Even if there was a whole bunch of such cases, nothing would follow regarding the question of how the majority of gay people in Jamaica treat each other. Short of a representative survey, this bunch of cases would be just that, a bunch of anecdotes. The question is: Could such research even be undertaken in a society where gay people are hunted out of their houses, beaten up randomly in the streets, and where homosexual conduct and relationships are still illegal. The truth is, if we bothered investigating what amounts to an odd-indeed hypothesis to begin with, we would really have no means to undertake such a study in current-day Jamaica.

Anyhow, back to Donna Hussey-Whyte's agitprop piece: Just think of a counter example of similar disingenuity, think of the number of crimes committed by heterosexual people in Jamaica. Most of those crimes are committed against other heterosexual people. Would this tell us anything at all about a purported link between heterosexuality and violent behaviour? Not at all – that is unless you're Donna Hussey-Whyte. Oddly, she never filed this particular investigative report. Makes you wonder why...

Having said that, from societies more peaceful than the Jamaican we do know that gay people are – if anything – less prone to be violent than their straight counter parts. Is it possible that anti-gay violence and general societal homophobia cause possibly surplus violence among gay people that otherwise would not exist? This truly is an interesting question, if we accept the local media's as yet unsubstantiated premise that gay people in Jamaica are really more prone to abuse each other than they are in other countries. Do we know whether they are more prone to this sorts of behaviour than they are in other countries, or do we know whether they're more prone to violence than are heterosexual people in Jamaica? We know none of this, unless we believe that Donna's inductive 'reasoning' is a good substitute for actual evidence.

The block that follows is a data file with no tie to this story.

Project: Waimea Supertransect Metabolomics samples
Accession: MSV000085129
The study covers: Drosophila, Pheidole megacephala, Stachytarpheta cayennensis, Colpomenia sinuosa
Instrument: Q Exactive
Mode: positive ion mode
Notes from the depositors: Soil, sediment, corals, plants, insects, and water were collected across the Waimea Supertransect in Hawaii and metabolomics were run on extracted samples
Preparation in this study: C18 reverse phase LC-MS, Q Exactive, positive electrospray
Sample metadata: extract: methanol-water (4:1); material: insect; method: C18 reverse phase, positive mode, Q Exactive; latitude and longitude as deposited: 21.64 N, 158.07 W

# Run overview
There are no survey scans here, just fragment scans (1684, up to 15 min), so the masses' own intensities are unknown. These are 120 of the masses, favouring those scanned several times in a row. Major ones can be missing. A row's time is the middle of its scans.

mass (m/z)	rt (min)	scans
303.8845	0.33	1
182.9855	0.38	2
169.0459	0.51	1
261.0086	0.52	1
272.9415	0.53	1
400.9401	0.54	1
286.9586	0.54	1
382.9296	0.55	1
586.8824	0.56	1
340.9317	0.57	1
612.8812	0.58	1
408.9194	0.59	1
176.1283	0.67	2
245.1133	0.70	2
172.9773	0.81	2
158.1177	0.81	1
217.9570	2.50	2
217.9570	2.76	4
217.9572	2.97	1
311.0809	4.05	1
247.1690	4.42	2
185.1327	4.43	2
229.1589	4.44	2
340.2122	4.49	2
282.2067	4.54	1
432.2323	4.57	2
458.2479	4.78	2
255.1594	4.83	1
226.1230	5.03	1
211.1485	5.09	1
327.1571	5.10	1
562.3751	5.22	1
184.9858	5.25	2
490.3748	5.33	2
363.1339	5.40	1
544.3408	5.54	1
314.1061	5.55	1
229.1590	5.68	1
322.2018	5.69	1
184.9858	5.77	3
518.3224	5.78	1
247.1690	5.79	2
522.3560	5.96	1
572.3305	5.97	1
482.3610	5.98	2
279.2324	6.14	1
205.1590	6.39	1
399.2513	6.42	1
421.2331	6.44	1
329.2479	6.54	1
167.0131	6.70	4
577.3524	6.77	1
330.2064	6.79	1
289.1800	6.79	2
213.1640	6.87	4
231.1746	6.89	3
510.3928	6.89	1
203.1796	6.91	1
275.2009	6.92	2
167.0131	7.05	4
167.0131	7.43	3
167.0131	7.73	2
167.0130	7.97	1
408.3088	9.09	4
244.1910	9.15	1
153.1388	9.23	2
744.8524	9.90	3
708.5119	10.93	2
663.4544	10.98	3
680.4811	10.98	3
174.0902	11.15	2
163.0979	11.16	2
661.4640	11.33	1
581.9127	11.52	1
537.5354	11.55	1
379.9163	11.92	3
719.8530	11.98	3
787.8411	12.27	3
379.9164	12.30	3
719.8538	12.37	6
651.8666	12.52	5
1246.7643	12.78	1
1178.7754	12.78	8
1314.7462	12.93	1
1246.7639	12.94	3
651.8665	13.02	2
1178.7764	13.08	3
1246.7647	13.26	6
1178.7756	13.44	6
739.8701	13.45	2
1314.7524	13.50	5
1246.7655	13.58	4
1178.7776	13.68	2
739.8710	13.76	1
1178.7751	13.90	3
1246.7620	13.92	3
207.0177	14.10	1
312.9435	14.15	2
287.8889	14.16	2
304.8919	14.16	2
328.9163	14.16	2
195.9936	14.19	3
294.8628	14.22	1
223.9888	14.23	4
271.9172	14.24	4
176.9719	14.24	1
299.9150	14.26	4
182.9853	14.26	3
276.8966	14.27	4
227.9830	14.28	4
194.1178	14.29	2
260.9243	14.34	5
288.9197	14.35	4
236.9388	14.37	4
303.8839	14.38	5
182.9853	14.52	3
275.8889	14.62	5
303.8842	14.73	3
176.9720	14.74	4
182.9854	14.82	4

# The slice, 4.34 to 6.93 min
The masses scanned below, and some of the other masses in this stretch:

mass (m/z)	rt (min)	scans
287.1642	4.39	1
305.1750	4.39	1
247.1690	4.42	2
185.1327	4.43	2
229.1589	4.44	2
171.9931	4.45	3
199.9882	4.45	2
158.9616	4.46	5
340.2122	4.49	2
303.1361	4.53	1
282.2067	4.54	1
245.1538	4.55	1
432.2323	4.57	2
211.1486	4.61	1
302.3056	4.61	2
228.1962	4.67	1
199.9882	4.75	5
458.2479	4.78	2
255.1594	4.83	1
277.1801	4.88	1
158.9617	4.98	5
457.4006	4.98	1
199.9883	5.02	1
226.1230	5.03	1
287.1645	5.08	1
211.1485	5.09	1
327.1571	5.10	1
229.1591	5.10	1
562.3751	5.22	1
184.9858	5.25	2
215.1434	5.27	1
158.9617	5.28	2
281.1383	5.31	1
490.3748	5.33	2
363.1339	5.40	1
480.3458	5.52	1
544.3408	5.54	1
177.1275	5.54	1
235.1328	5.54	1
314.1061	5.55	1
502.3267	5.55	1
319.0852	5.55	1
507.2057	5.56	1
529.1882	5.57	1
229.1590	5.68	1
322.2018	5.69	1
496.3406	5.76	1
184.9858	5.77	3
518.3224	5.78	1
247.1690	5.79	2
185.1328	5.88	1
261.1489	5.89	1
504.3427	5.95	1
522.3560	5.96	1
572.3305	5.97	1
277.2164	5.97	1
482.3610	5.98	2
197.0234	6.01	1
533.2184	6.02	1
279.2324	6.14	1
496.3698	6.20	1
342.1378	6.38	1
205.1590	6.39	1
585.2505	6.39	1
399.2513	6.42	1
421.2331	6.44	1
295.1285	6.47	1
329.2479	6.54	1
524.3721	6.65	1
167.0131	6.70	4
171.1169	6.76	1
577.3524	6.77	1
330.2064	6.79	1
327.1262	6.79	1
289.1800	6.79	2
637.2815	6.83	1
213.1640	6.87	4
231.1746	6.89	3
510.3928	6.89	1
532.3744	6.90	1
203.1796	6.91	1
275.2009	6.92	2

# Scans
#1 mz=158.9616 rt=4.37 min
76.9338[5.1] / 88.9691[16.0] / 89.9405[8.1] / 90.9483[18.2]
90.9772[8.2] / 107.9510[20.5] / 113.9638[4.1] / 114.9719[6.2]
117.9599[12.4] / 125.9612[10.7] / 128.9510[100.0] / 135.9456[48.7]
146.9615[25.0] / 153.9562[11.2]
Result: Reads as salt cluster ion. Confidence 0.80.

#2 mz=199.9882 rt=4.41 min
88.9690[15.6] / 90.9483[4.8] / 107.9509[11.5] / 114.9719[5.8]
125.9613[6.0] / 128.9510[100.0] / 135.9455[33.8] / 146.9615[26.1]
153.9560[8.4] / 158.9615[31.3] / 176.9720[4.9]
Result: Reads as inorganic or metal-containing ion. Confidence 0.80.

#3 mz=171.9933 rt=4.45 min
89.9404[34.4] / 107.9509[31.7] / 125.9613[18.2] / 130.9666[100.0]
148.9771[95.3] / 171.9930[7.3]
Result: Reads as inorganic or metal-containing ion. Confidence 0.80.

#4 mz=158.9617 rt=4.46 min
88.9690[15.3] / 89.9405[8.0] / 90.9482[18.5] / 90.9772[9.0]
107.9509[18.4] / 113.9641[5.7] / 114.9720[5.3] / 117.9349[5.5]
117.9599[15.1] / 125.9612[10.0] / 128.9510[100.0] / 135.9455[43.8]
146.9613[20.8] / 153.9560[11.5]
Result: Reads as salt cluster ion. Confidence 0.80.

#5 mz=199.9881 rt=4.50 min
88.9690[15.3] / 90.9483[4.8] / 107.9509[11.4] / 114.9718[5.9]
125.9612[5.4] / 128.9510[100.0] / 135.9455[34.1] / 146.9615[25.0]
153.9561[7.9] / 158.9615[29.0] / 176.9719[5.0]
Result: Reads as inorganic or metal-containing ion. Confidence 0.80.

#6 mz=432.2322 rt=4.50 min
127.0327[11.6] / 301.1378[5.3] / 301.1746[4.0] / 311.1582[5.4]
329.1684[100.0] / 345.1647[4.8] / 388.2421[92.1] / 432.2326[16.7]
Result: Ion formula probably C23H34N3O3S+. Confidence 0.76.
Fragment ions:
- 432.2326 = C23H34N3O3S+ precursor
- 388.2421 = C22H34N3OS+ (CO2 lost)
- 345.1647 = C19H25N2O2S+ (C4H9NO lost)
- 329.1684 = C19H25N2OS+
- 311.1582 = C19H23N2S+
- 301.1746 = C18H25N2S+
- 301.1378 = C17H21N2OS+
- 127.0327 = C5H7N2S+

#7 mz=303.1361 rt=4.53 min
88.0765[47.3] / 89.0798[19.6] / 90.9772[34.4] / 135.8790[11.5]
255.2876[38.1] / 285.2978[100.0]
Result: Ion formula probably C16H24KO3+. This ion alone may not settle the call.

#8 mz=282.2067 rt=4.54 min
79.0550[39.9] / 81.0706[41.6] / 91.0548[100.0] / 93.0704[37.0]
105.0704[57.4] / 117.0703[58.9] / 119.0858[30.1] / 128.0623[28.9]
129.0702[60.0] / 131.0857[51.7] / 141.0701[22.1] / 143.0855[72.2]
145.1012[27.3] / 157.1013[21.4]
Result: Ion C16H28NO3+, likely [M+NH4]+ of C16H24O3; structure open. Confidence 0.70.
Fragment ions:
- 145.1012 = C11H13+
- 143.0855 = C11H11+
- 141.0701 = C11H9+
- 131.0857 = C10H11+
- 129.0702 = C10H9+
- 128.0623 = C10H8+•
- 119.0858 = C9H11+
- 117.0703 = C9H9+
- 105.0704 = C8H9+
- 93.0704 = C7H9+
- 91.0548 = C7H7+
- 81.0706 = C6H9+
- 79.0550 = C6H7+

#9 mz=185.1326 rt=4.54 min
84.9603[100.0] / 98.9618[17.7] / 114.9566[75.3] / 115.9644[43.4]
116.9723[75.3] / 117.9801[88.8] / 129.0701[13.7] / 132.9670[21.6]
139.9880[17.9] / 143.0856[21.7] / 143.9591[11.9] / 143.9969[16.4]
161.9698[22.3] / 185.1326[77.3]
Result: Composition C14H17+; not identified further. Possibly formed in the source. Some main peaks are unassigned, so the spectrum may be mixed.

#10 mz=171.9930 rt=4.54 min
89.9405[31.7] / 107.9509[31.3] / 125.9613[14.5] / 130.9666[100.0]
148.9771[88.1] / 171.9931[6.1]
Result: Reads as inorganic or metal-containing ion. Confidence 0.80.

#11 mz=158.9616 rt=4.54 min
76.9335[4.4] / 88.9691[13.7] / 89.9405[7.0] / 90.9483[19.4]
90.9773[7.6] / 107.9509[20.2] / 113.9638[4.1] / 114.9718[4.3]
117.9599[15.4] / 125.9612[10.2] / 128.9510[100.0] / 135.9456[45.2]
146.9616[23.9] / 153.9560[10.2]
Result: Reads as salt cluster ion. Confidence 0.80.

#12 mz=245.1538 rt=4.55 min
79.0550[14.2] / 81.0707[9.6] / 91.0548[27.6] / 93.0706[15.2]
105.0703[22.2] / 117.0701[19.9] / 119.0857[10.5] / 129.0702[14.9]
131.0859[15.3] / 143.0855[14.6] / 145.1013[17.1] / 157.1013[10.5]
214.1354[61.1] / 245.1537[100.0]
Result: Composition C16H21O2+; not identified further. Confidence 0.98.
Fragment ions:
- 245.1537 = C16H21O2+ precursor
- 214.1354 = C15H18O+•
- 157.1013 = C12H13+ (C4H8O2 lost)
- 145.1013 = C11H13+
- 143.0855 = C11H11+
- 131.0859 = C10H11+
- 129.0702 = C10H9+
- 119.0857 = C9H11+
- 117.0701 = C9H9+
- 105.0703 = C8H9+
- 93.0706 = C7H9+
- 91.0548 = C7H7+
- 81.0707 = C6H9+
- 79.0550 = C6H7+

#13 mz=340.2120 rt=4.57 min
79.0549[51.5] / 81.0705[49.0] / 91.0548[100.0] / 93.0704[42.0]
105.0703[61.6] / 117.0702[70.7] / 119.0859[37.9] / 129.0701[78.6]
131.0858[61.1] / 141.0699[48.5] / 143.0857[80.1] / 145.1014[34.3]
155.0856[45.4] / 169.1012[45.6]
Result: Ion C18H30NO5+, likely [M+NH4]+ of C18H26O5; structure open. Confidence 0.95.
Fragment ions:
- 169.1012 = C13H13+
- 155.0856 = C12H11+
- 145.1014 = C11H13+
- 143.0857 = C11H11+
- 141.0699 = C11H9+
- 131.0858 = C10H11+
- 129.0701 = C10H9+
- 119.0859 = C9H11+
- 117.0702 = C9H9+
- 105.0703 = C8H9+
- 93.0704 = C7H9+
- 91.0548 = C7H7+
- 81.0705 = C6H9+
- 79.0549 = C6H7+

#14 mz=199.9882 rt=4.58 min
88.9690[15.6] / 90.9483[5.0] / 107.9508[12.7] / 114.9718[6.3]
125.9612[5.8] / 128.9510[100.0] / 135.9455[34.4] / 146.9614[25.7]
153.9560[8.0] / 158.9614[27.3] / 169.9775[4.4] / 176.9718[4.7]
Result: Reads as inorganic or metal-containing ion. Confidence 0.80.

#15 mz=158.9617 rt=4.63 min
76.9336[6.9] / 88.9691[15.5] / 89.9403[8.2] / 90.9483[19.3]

As ever, beware of Jamaica's newsmedia when it comes to the issue of homosexuality. Their reporting is by and large in the service of anti-gay prejudice. It's mostly propaganda, no more, no less.

Friday, July 02, 2010

Circumcision time again

The time honored barbarism of killing young (South) African men in that traditional practice of circumcision has again yielded a decent crop of dead men in South Africa. Reportedly about 150 young men died in circumcision ceremonies (or as a result of their participation) between the beginning of 2008 and the end of 2009. So-called traditional healers (elevated to a profession under the able guidance of the late Dr Beetroot, the former South African health minister and arch AIDS denialist Manto Tshabalala-Msimang) are frequently involved in botched circumcisions, causing so substantial numbers of avoidable deaths. The opposition DA party suggests that the actual circumcision should take place in a hospital. Now that's a thought.

Of course, there will be those who say that circumcision is always wrong, and - my own preferences to the contrary notwithstanding - there's some truth in that. The thing is though, since we have fairly strong evidence that circumcision dramatically reduces the risk of catching HIV there's probably a public health argument to be had - in Southern Africa - for undertaking circumcisions. Wouldn't it be nice though, if authorities in that country managed to have them conducted in such a way that not so many young men needlessly lose their lives over them?